Step 5: I'M MEEEELTING!!!! (Pouring the Wax)

If you followed the specifications that I did, you are going to need a fair amount of wax to fill up the wells in the boards. I would recommend about 2/5th of a 1-pound block of beeswax. I wasn't measuring this, so it was just by eye.

To melt the wax faster, I recommend shaving down the block using a cheese grater. Melt down the wax using a double-boiler (a glass bowl on top of a boiling pot of water).

When the wax is a liquid, pour it into the wells slowly so that there is no splashing. I would not recommend pouring more wax over the already dried wax. I did that and have a big mound of wax on one of the tablets. Wait about 15 minutes for it to cool down and solidify. This is a perfect time to make the stylus.

Step 6: Stylus (pen)

Remember that wooden dowel you cut to around 9 inches? Pick one end to be the writing point and the other to be the eraser.

Point

For the point, use the last 0.5 inches of the dowel to gently carve it to a point. You can do this with a bench grinder, a knife, maybe even a pencil sharpener (if the wood is soft enough)! I used a razor blade and a hand file to make my point.

Eraser

On the other end of your dowel, make a "fan." I used a vise and hand file to grind down both sides of the dowel. In the end, it looked like a flat-head screw driver.

Step 7: Tie It All Together!

At this point, you should have both of your boards filled up with wax and a wooden stylus/pen. You will use the holes you drilled earlier to attach the two boards. Take your boards and put them together, with the wax on the inside. Now take the two pieces of string/twine and string them through the holes. Tie them together with a square-knot. Be sure to leave some room between the knot and the wood so that the tablet can open and close easily.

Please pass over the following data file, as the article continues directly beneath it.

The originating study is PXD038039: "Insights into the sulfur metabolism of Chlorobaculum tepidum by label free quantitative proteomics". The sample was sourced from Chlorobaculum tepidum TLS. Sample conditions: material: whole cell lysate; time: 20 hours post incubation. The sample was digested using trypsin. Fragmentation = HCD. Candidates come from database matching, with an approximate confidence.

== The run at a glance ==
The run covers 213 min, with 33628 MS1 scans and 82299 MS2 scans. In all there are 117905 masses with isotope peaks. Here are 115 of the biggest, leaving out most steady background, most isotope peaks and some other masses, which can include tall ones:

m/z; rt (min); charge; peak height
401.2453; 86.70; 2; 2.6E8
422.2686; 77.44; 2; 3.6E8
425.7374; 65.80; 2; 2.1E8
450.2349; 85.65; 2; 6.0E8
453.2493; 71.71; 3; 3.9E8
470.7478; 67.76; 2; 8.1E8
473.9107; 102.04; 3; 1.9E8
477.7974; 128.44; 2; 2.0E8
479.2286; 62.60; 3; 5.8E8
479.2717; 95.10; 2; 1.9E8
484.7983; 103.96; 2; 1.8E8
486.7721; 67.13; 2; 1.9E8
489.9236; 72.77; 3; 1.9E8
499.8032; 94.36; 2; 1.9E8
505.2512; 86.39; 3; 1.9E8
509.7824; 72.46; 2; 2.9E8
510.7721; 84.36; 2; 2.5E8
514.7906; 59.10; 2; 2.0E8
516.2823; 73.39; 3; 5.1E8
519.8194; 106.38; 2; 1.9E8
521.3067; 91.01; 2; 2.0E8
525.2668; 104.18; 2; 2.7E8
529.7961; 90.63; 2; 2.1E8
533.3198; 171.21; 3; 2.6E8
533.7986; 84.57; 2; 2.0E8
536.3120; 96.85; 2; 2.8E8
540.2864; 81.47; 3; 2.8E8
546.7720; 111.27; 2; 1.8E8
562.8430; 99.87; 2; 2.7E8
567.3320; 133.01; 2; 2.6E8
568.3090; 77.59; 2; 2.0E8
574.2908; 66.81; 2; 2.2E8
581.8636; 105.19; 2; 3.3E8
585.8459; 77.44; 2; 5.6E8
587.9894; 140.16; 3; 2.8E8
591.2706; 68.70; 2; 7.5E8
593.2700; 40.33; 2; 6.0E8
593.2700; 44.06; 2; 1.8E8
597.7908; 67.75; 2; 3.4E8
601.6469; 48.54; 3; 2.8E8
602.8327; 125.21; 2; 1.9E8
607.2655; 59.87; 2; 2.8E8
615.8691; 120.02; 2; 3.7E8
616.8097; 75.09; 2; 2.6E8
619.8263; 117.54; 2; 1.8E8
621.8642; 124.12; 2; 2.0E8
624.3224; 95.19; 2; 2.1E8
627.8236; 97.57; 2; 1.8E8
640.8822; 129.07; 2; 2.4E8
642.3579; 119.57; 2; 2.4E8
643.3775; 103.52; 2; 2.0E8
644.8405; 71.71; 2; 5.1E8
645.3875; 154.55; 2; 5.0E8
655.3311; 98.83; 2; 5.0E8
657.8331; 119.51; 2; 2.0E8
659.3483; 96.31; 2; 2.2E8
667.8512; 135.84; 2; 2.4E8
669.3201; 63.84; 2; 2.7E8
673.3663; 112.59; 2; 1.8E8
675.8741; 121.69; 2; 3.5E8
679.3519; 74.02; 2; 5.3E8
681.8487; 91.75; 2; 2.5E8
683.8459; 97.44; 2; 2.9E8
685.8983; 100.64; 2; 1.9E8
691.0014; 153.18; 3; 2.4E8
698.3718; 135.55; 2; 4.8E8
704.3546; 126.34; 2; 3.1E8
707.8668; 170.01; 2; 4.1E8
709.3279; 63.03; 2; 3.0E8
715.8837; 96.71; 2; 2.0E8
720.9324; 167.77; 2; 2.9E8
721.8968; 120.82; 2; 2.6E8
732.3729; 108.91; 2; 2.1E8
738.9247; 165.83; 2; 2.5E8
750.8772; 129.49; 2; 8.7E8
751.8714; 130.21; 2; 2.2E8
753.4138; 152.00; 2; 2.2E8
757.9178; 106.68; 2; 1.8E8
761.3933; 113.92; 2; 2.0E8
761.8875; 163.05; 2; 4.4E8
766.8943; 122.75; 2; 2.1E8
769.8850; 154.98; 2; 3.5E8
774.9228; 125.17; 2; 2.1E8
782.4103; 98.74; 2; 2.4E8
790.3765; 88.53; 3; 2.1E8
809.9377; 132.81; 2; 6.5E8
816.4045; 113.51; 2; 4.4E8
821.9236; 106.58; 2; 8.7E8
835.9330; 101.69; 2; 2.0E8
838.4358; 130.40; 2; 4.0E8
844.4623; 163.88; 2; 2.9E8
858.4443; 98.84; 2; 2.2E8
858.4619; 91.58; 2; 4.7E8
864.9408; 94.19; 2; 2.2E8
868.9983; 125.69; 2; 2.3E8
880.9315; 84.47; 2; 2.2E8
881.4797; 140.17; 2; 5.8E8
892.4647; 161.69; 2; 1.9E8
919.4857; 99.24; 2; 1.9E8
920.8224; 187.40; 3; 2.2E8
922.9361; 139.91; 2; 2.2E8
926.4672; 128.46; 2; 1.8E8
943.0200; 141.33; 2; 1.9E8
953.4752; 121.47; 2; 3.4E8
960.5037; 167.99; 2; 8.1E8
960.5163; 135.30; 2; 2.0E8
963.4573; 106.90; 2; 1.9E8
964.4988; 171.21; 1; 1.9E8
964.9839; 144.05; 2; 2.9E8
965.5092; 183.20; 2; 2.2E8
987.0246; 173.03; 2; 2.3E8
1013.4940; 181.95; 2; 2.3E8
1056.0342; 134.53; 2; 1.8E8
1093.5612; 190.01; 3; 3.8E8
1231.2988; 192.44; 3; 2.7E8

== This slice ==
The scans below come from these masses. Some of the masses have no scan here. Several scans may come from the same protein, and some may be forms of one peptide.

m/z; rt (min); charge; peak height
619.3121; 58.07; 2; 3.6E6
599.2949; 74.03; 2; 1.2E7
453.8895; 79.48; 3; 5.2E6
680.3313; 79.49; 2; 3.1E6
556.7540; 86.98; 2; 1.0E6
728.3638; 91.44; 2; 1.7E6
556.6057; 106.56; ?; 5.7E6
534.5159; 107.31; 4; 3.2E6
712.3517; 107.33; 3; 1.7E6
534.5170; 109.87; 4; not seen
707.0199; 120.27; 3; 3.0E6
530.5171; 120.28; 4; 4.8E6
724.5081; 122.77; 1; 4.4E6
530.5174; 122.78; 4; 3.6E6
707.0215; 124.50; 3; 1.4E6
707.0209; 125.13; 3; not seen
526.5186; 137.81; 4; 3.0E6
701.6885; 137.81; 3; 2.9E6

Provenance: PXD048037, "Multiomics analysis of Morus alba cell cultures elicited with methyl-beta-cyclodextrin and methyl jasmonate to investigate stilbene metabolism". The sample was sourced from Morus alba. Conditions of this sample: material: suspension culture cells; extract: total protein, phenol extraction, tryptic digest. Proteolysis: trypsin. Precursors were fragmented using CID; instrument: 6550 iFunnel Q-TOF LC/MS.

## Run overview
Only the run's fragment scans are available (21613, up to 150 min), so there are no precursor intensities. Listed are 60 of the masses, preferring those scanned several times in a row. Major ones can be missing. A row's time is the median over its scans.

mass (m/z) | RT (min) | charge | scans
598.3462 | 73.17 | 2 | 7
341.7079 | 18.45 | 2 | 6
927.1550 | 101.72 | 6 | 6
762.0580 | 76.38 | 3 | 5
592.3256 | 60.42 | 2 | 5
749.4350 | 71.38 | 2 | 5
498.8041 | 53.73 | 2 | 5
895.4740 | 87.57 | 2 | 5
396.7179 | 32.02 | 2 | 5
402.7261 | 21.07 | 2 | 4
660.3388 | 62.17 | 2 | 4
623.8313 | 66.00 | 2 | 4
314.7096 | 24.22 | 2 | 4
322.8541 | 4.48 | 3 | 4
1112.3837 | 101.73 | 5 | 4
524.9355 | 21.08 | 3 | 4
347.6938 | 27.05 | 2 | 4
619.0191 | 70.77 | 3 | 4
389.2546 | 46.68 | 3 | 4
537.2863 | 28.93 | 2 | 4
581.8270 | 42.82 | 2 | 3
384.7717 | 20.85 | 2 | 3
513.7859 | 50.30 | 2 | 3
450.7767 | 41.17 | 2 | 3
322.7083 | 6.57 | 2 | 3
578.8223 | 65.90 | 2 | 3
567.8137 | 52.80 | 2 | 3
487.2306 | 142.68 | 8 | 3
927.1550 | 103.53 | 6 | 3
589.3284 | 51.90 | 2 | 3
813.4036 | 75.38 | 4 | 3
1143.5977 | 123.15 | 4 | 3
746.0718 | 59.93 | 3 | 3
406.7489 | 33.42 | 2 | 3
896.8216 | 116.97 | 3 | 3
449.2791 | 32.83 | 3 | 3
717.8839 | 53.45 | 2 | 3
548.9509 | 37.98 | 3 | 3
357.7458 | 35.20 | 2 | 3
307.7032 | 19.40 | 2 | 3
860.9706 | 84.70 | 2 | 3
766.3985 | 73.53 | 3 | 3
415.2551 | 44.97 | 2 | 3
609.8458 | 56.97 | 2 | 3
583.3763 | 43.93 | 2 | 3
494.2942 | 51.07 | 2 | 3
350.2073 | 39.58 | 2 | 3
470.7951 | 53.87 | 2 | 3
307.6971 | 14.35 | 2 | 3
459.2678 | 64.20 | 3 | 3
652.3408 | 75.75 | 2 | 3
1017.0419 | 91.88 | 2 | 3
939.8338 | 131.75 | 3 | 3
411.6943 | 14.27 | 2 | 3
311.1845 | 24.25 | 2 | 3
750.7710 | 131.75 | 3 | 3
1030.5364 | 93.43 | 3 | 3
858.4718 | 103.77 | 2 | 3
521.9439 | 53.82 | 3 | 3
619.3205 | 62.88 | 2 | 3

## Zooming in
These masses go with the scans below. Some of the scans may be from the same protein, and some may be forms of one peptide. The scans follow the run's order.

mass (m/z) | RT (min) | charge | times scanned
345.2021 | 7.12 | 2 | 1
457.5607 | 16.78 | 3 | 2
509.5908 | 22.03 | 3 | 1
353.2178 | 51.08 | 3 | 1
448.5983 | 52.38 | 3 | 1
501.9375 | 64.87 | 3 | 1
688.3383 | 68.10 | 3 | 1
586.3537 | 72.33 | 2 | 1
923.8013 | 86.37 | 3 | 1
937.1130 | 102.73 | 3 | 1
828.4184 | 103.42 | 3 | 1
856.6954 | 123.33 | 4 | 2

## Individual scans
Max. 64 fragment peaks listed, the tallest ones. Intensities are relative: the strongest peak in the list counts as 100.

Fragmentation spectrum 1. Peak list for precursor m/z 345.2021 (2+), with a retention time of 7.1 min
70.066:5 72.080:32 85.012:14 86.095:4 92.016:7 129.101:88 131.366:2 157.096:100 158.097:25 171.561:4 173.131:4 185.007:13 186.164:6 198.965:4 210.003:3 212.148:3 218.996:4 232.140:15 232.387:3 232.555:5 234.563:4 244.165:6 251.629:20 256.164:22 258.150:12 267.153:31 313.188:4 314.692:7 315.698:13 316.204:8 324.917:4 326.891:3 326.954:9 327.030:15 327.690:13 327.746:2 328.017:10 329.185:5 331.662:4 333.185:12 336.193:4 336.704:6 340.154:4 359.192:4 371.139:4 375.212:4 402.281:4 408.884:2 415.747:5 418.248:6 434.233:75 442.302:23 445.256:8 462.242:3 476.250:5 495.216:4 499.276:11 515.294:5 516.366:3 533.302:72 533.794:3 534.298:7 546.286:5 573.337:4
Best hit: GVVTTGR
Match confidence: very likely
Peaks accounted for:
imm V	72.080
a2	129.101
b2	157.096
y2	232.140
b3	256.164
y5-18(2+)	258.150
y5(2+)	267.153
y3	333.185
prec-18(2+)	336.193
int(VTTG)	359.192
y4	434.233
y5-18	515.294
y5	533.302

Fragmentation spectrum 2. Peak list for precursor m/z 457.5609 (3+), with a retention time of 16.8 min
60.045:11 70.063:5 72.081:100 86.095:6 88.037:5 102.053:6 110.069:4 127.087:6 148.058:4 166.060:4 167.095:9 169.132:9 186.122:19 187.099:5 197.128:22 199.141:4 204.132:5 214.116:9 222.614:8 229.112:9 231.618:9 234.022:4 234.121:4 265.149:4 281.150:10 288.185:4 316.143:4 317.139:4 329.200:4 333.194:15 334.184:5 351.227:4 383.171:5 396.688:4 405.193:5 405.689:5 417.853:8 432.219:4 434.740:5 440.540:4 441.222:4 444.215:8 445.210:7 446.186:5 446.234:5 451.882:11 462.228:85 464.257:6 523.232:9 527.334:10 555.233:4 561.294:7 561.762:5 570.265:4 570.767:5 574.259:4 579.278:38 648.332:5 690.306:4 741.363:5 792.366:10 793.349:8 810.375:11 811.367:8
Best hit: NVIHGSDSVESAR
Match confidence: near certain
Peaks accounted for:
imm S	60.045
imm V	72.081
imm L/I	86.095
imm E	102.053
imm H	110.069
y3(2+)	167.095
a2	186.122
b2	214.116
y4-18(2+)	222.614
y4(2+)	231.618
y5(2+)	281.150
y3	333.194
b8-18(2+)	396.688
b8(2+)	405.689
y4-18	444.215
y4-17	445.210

Step 8: Time to Write!

Hooray! You can get rid of that iPad or electronic tablet now! Good riddance! And writing down all your notes is so simple! Simply use the sharp end of your stylus to carve into the wax. But wait? What if I run out of room?!?!?!

Never fear! Using the flat end of your stylus, simply "brush" over the carving/letters and you are back in business!

When you are done writing, you can fold up the two halves and slide your stylus between the twine and the wood. And your notes will be safe, even if you drop it! Take that iPad!

If you have any comments, questions, or suggestions, please leave a comment below!

<p>dropping it won't hurt it but be careful about leaving it outside on a hot day. Great project.</p>
<p>Thank you very much for the Instructable. My niece's classics teacher was very impressed.</p><p>In the photograph attached, the little bubbles left by the setting wax disappeared after the first use on a warm day.</p><p>Two points:-</p><p>1) in my version the wax was very hard and difficult to write on, even in summer. I was wondering if the Romans might have blended their wax with varying amounts of olive oil to produce a consistent writing surface. This might also have reduced the amount of shrinkage which draws the beeswax away from the edges of the board.</p><p>2) since the Romans lacked high-speed plunging routers, I imagine that hollowing out the timber would be time consuming, and the wax itself would have cost money, so I was curious if the original item would have had a shallower cavity (easier to carve and taking less wax)? This might also explain why archaeologists can find the impression of the stylus on unearthed wooden tablets?</p>